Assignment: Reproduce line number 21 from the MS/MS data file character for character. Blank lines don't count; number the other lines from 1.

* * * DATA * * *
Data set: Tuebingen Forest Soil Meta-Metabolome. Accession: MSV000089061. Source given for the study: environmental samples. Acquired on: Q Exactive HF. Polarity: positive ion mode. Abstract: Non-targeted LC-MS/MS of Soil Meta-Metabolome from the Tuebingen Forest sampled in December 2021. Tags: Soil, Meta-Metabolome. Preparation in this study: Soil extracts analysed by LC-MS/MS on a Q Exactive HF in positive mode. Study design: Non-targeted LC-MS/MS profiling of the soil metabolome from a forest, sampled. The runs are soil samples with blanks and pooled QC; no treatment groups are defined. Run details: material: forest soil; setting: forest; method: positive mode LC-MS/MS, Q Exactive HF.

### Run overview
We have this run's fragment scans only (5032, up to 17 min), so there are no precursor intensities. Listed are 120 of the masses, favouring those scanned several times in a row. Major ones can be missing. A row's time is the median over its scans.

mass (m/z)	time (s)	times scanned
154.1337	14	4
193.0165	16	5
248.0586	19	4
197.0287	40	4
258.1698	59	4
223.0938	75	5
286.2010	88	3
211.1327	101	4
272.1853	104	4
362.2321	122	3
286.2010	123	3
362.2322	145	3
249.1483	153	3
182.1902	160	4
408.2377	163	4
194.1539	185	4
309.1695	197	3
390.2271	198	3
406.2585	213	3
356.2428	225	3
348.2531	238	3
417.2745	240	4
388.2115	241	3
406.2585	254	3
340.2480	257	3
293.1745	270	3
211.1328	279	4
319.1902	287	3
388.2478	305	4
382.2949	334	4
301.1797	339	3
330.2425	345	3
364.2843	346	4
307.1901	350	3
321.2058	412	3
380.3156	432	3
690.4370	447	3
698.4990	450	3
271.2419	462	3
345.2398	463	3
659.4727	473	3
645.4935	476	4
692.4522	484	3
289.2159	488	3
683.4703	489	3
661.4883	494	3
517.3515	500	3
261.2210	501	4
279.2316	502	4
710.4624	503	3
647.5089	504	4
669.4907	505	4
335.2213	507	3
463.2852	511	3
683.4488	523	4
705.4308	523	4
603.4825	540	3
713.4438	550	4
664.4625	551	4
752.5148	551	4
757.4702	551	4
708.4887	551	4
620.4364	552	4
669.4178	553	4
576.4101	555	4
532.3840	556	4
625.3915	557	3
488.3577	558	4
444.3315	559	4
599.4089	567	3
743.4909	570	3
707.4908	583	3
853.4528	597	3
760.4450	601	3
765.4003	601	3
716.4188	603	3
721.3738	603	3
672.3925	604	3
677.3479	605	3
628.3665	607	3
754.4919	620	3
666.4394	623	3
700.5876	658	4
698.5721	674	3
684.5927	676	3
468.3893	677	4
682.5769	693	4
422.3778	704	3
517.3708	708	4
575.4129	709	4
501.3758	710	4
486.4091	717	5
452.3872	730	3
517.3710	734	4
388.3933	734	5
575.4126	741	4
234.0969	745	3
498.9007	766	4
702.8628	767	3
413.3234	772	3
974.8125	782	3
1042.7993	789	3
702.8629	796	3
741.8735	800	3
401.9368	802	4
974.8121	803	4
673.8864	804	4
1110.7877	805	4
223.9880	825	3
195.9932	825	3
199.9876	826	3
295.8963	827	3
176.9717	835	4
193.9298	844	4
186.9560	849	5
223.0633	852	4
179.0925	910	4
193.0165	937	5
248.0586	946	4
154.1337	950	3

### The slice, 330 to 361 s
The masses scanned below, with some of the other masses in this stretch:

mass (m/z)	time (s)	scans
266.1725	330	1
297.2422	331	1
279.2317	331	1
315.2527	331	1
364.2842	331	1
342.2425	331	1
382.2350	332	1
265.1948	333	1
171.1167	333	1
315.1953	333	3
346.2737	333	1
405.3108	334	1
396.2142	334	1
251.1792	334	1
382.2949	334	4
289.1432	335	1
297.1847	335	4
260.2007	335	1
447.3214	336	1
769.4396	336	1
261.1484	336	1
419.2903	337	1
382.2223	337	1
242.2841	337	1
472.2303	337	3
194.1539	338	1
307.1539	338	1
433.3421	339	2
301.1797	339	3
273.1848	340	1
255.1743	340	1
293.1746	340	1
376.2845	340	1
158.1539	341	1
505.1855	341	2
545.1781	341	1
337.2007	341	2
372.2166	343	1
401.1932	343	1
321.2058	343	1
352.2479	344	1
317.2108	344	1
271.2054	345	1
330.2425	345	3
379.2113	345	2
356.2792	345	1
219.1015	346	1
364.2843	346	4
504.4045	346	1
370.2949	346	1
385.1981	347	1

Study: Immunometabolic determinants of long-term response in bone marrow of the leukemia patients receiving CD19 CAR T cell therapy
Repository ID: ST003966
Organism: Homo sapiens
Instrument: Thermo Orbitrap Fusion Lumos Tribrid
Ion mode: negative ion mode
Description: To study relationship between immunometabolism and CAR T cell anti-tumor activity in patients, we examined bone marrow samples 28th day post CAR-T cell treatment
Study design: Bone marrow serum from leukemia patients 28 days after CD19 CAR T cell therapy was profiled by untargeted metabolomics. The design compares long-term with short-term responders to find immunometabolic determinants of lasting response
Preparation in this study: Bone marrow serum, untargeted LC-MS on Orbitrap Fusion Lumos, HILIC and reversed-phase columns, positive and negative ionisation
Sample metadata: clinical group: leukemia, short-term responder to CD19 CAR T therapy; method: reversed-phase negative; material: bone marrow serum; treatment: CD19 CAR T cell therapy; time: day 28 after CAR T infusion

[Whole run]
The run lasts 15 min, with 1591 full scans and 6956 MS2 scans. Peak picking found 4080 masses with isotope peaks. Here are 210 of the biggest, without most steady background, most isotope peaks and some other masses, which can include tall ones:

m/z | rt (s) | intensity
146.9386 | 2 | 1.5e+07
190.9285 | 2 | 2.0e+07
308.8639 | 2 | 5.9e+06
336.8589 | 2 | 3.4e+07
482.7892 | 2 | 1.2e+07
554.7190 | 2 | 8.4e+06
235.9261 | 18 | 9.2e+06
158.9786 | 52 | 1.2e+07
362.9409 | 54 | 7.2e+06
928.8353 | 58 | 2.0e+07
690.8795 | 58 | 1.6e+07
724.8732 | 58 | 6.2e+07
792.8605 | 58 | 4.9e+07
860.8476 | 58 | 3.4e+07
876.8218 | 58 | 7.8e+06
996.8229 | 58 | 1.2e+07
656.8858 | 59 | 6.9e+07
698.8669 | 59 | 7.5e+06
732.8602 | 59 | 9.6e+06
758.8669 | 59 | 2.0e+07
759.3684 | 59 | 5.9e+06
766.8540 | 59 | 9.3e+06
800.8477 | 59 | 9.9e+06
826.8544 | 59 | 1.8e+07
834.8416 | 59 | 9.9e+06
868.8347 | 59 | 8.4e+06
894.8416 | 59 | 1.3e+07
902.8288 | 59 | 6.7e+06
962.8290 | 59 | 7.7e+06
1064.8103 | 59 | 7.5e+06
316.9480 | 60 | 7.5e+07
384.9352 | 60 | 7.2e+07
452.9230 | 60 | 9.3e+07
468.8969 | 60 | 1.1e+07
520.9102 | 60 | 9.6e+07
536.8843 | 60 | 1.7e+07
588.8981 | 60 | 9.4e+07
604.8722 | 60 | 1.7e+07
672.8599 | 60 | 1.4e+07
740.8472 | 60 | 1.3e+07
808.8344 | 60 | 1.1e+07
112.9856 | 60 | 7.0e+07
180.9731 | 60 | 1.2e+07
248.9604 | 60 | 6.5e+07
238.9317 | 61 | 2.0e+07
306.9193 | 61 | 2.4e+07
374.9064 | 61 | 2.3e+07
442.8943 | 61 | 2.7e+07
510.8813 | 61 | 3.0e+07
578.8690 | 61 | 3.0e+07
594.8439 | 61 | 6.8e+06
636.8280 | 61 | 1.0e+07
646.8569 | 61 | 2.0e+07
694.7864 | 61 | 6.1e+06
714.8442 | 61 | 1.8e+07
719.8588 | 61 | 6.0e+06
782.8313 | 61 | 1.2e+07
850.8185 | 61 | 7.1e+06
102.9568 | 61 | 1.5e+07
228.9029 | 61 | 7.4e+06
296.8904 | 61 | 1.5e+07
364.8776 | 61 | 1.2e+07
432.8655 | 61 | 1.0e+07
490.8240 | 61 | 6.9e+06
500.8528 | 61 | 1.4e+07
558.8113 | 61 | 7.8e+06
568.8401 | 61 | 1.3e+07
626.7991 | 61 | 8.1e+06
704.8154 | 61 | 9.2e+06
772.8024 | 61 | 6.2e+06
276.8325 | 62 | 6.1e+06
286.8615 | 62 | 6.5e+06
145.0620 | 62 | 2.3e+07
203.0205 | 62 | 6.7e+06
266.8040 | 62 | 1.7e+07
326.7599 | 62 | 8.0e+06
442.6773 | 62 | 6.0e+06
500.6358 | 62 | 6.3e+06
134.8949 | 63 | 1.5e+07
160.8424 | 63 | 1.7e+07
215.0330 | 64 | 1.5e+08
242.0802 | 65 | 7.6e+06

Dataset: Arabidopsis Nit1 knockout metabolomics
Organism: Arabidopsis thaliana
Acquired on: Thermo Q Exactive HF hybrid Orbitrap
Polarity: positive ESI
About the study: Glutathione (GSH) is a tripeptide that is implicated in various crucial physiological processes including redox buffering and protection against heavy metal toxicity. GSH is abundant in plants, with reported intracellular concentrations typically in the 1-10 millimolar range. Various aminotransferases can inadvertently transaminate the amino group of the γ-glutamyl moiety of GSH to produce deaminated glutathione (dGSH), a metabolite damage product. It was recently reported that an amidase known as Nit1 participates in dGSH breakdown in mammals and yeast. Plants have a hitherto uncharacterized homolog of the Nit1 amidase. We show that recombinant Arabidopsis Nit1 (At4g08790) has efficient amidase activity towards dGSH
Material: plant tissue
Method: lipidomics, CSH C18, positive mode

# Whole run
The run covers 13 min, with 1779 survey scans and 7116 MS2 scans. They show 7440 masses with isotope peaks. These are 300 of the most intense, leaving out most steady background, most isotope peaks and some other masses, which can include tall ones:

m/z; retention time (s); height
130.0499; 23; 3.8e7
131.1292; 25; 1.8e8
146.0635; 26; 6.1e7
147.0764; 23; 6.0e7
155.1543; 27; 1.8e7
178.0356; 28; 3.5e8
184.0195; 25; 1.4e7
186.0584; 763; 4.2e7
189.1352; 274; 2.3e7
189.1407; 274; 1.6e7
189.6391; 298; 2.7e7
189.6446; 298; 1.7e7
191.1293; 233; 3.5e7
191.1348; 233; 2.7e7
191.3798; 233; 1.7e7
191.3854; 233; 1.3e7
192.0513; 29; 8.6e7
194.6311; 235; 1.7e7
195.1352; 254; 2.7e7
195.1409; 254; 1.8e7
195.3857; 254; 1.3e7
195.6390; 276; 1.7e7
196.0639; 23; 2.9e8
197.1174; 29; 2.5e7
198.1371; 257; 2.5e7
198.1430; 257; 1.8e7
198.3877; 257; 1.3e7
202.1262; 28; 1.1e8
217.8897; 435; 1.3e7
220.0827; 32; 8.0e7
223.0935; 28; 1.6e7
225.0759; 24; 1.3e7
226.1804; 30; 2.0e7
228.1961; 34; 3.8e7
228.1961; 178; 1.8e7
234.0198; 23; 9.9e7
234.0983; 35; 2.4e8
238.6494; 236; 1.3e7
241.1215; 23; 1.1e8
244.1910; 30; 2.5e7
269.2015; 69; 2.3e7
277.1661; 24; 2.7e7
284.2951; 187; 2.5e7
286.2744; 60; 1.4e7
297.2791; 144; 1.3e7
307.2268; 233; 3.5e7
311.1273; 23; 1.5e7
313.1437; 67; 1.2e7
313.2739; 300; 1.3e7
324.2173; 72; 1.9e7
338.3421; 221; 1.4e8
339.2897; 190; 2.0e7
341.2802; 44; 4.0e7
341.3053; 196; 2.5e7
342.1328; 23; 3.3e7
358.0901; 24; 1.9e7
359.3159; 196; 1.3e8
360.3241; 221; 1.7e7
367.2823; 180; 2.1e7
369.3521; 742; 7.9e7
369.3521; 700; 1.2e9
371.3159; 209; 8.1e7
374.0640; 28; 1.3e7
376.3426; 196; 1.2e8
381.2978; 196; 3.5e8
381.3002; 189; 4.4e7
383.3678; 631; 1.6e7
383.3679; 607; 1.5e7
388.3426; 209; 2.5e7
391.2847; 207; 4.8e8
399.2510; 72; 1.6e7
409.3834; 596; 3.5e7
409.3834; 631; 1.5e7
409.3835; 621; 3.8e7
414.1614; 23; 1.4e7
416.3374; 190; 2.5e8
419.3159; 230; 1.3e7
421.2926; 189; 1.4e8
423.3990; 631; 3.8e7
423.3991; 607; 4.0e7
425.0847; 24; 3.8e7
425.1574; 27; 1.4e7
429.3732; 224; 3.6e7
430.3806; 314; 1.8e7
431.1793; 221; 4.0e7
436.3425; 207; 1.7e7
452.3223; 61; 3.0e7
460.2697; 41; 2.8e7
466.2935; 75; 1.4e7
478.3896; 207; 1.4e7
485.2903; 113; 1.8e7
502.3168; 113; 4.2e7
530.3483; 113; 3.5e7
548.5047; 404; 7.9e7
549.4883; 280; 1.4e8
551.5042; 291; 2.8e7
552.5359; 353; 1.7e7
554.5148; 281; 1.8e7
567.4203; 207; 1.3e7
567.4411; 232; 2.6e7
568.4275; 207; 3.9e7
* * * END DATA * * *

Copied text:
309.1695	197	3